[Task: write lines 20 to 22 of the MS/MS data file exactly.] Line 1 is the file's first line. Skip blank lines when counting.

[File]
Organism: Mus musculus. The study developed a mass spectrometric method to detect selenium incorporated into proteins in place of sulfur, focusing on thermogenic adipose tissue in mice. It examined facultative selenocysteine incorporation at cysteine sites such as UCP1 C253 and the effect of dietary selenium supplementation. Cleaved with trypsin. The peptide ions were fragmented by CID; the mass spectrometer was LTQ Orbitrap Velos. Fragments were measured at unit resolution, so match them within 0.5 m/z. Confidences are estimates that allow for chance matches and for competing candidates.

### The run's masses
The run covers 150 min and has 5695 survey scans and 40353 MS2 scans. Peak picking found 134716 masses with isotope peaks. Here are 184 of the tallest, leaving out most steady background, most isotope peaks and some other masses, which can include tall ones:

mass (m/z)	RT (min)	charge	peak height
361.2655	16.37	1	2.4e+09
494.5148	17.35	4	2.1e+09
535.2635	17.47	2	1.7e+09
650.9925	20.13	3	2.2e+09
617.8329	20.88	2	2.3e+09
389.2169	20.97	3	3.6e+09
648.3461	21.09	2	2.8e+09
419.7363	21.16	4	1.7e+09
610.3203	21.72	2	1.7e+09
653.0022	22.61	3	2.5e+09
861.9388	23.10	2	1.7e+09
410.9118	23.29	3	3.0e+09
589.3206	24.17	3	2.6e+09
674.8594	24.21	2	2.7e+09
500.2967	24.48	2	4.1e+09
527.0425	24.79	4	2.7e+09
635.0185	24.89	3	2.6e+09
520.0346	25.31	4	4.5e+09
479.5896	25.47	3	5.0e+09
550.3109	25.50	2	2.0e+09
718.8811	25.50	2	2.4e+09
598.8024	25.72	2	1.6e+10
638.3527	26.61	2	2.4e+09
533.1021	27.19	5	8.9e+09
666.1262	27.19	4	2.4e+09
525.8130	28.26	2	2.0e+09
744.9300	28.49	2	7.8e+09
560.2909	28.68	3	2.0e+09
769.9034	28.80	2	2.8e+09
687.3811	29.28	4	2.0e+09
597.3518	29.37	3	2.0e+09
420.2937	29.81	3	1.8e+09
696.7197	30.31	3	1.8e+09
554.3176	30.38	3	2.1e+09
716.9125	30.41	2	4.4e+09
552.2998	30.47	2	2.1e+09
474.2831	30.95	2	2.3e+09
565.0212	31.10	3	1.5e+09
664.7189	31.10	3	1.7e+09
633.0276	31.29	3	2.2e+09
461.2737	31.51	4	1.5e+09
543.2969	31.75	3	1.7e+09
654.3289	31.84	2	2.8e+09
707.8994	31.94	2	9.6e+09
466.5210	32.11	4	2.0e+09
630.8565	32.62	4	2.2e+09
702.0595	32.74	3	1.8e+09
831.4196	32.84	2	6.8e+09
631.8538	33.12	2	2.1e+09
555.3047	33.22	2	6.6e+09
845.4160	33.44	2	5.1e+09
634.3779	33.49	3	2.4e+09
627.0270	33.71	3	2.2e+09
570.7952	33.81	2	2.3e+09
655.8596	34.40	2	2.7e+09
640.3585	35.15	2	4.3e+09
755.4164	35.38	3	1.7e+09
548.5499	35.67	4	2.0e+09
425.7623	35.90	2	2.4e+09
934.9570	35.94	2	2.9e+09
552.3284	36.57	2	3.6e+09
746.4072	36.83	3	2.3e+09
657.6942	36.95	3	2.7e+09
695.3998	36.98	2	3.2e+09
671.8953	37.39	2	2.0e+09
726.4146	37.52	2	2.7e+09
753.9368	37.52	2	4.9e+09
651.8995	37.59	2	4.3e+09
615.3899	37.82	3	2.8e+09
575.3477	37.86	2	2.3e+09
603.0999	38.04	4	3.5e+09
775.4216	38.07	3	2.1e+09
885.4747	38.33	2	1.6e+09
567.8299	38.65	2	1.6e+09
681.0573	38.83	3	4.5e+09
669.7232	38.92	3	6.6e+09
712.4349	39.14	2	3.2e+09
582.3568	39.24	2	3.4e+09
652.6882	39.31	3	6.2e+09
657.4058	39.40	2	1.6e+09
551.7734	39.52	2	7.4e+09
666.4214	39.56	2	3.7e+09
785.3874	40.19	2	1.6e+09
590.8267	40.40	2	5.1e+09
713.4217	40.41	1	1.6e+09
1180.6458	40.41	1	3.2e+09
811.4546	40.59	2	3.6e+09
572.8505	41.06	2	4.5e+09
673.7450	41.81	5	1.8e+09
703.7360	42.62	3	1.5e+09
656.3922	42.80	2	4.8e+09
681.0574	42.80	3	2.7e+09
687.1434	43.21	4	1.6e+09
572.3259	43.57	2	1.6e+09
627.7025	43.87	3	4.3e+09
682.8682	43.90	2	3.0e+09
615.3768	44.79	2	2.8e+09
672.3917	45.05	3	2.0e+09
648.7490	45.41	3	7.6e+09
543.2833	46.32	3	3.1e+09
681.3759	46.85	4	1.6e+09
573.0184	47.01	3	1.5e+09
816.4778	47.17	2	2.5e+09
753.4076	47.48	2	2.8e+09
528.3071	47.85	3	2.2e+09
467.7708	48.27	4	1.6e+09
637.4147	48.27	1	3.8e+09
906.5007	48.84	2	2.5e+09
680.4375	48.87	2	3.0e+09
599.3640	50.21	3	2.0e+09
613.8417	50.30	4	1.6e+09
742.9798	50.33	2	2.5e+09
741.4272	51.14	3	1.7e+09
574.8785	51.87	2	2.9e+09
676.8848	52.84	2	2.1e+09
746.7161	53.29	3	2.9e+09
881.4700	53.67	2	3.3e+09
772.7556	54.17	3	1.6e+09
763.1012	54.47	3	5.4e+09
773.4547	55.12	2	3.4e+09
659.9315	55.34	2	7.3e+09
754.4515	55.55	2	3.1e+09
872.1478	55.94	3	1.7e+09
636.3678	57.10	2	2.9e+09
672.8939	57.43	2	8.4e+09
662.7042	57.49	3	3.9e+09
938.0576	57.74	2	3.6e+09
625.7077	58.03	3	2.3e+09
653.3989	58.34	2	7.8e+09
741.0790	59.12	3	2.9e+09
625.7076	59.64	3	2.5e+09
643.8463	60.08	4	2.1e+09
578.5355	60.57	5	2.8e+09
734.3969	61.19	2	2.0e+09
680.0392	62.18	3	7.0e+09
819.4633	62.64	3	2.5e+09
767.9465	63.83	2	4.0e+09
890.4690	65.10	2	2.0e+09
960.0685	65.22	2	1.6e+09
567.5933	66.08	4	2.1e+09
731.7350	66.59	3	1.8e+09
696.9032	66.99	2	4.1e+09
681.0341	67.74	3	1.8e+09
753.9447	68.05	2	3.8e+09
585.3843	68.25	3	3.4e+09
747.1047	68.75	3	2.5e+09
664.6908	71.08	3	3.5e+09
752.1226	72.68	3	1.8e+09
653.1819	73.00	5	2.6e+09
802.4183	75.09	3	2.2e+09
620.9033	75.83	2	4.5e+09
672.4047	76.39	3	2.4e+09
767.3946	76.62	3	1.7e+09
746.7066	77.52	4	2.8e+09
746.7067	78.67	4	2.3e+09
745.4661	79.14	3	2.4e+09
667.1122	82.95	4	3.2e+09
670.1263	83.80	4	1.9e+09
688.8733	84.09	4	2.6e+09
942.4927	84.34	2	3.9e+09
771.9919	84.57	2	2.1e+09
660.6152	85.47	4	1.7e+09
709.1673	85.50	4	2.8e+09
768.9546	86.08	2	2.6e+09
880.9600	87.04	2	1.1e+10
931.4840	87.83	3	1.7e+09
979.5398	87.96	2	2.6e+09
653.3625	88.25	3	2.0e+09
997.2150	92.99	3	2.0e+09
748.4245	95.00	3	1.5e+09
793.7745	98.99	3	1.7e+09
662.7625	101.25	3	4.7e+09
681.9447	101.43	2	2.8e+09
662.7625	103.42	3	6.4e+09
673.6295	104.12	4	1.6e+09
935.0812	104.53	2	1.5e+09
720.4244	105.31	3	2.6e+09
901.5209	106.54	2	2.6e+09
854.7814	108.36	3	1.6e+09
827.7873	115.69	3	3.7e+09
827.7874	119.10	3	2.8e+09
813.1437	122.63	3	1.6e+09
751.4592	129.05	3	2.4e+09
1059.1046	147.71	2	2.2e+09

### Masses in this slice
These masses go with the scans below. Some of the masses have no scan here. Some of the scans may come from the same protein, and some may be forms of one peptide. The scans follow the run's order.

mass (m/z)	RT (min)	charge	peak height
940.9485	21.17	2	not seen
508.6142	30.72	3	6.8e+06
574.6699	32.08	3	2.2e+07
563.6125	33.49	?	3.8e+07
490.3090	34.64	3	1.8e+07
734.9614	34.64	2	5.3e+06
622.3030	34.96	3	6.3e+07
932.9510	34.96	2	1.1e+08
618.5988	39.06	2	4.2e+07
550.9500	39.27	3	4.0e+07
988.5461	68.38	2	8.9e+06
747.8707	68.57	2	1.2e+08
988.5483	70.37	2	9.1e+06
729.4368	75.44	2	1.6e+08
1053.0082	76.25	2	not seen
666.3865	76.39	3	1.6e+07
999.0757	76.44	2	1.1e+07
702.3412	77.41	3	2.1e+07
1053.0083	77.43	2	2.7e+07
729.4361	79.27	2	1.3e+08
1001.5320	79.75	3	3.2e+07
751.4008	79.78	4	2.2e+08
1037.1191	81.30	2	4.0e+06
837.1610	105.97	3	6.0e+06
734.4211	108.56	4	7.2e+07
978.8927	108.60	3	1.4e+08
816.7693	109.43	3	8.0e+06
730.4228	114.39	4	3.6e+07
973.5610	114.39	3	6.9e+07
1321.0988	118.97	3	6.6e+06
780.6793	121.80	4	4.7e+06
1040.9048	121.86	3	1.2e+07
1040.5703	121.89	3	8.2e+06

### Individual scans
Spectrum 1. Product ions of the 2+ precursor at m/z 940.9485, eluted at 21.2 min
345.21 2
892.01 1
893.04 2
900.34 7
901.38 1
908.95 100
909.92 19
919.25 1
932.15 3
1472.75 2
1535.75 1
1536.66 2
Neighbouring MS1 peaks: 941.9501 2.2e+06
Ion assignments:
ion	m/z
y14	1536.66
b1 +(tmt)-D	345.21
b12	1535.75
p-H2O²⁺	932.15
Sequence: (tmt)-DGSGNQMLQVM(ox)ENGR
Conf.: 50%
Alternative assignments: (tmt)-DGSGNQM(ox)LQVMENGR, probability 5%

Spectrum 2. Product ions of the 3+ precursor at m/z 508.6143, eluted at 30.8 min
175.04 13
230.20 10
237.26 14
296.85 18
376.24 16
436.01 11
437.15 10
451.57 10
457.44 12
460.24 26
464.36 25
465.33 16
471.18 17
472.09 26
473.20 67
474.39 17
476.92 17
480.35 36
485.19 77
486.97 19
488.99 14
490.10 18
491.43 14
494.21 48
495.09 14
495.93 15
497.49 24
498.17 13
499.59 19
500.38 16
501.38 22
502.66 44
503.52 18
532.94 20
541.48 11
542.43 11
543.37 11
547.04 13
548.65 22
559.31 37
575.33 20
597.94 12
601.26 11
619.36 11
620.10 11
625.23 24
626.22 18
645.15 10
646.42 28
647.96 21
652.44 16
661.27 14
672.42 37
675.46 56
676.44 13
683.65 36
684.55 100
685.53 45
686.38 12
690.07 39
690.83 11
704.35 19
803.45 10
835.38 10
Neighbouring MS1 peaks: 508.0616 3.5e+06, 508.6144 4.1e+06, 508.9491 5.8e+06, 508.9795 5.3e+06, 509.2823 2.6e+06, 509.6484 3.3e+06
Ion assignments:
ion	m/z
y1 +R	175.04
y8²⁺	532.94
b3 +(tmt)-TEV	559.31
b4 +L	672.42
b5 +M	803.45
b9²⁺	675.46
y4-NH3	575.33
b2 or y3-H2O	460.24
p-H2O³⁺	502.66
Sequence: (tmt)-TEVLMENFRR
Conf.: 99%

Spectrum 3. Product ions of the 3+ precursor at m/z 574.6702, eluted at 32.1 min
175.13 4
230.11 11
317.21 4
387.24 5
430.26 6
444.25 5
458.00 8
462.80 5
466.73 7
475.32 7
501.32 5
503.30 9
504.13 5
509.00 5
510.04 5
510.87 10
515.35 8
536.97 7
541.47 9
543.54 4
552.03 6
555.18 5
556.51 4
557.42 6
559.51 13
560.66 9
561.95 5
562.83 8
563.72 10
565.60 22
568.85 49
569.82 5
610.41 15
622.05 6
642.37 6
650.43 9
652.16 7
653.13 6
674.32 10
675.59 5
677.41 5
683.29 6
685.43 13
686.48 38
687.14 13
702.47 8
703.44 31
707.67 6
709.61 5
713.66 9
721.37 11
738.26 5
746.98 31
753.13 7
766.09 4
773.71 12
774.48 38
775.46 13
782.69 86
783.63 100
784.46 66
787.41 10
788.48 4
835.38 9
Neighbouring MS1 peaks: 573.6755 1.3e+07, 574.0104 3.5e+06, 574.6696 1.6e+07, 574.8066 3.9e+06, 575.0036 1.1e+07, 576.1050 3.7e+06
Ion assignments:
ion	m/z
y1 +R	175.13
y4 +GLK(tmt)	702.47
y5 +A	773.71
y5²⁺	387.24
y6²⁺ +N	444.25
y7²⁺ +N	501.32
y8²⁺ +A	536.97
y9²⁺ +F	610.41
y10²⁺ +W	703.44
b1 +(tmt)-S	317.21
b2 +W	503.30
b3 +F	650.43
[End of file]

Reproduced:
527.0425	24.79	4	2.7e+09
635.0185	24.89	3	2.6e+09
520.0346	25.31	4	4.5e+09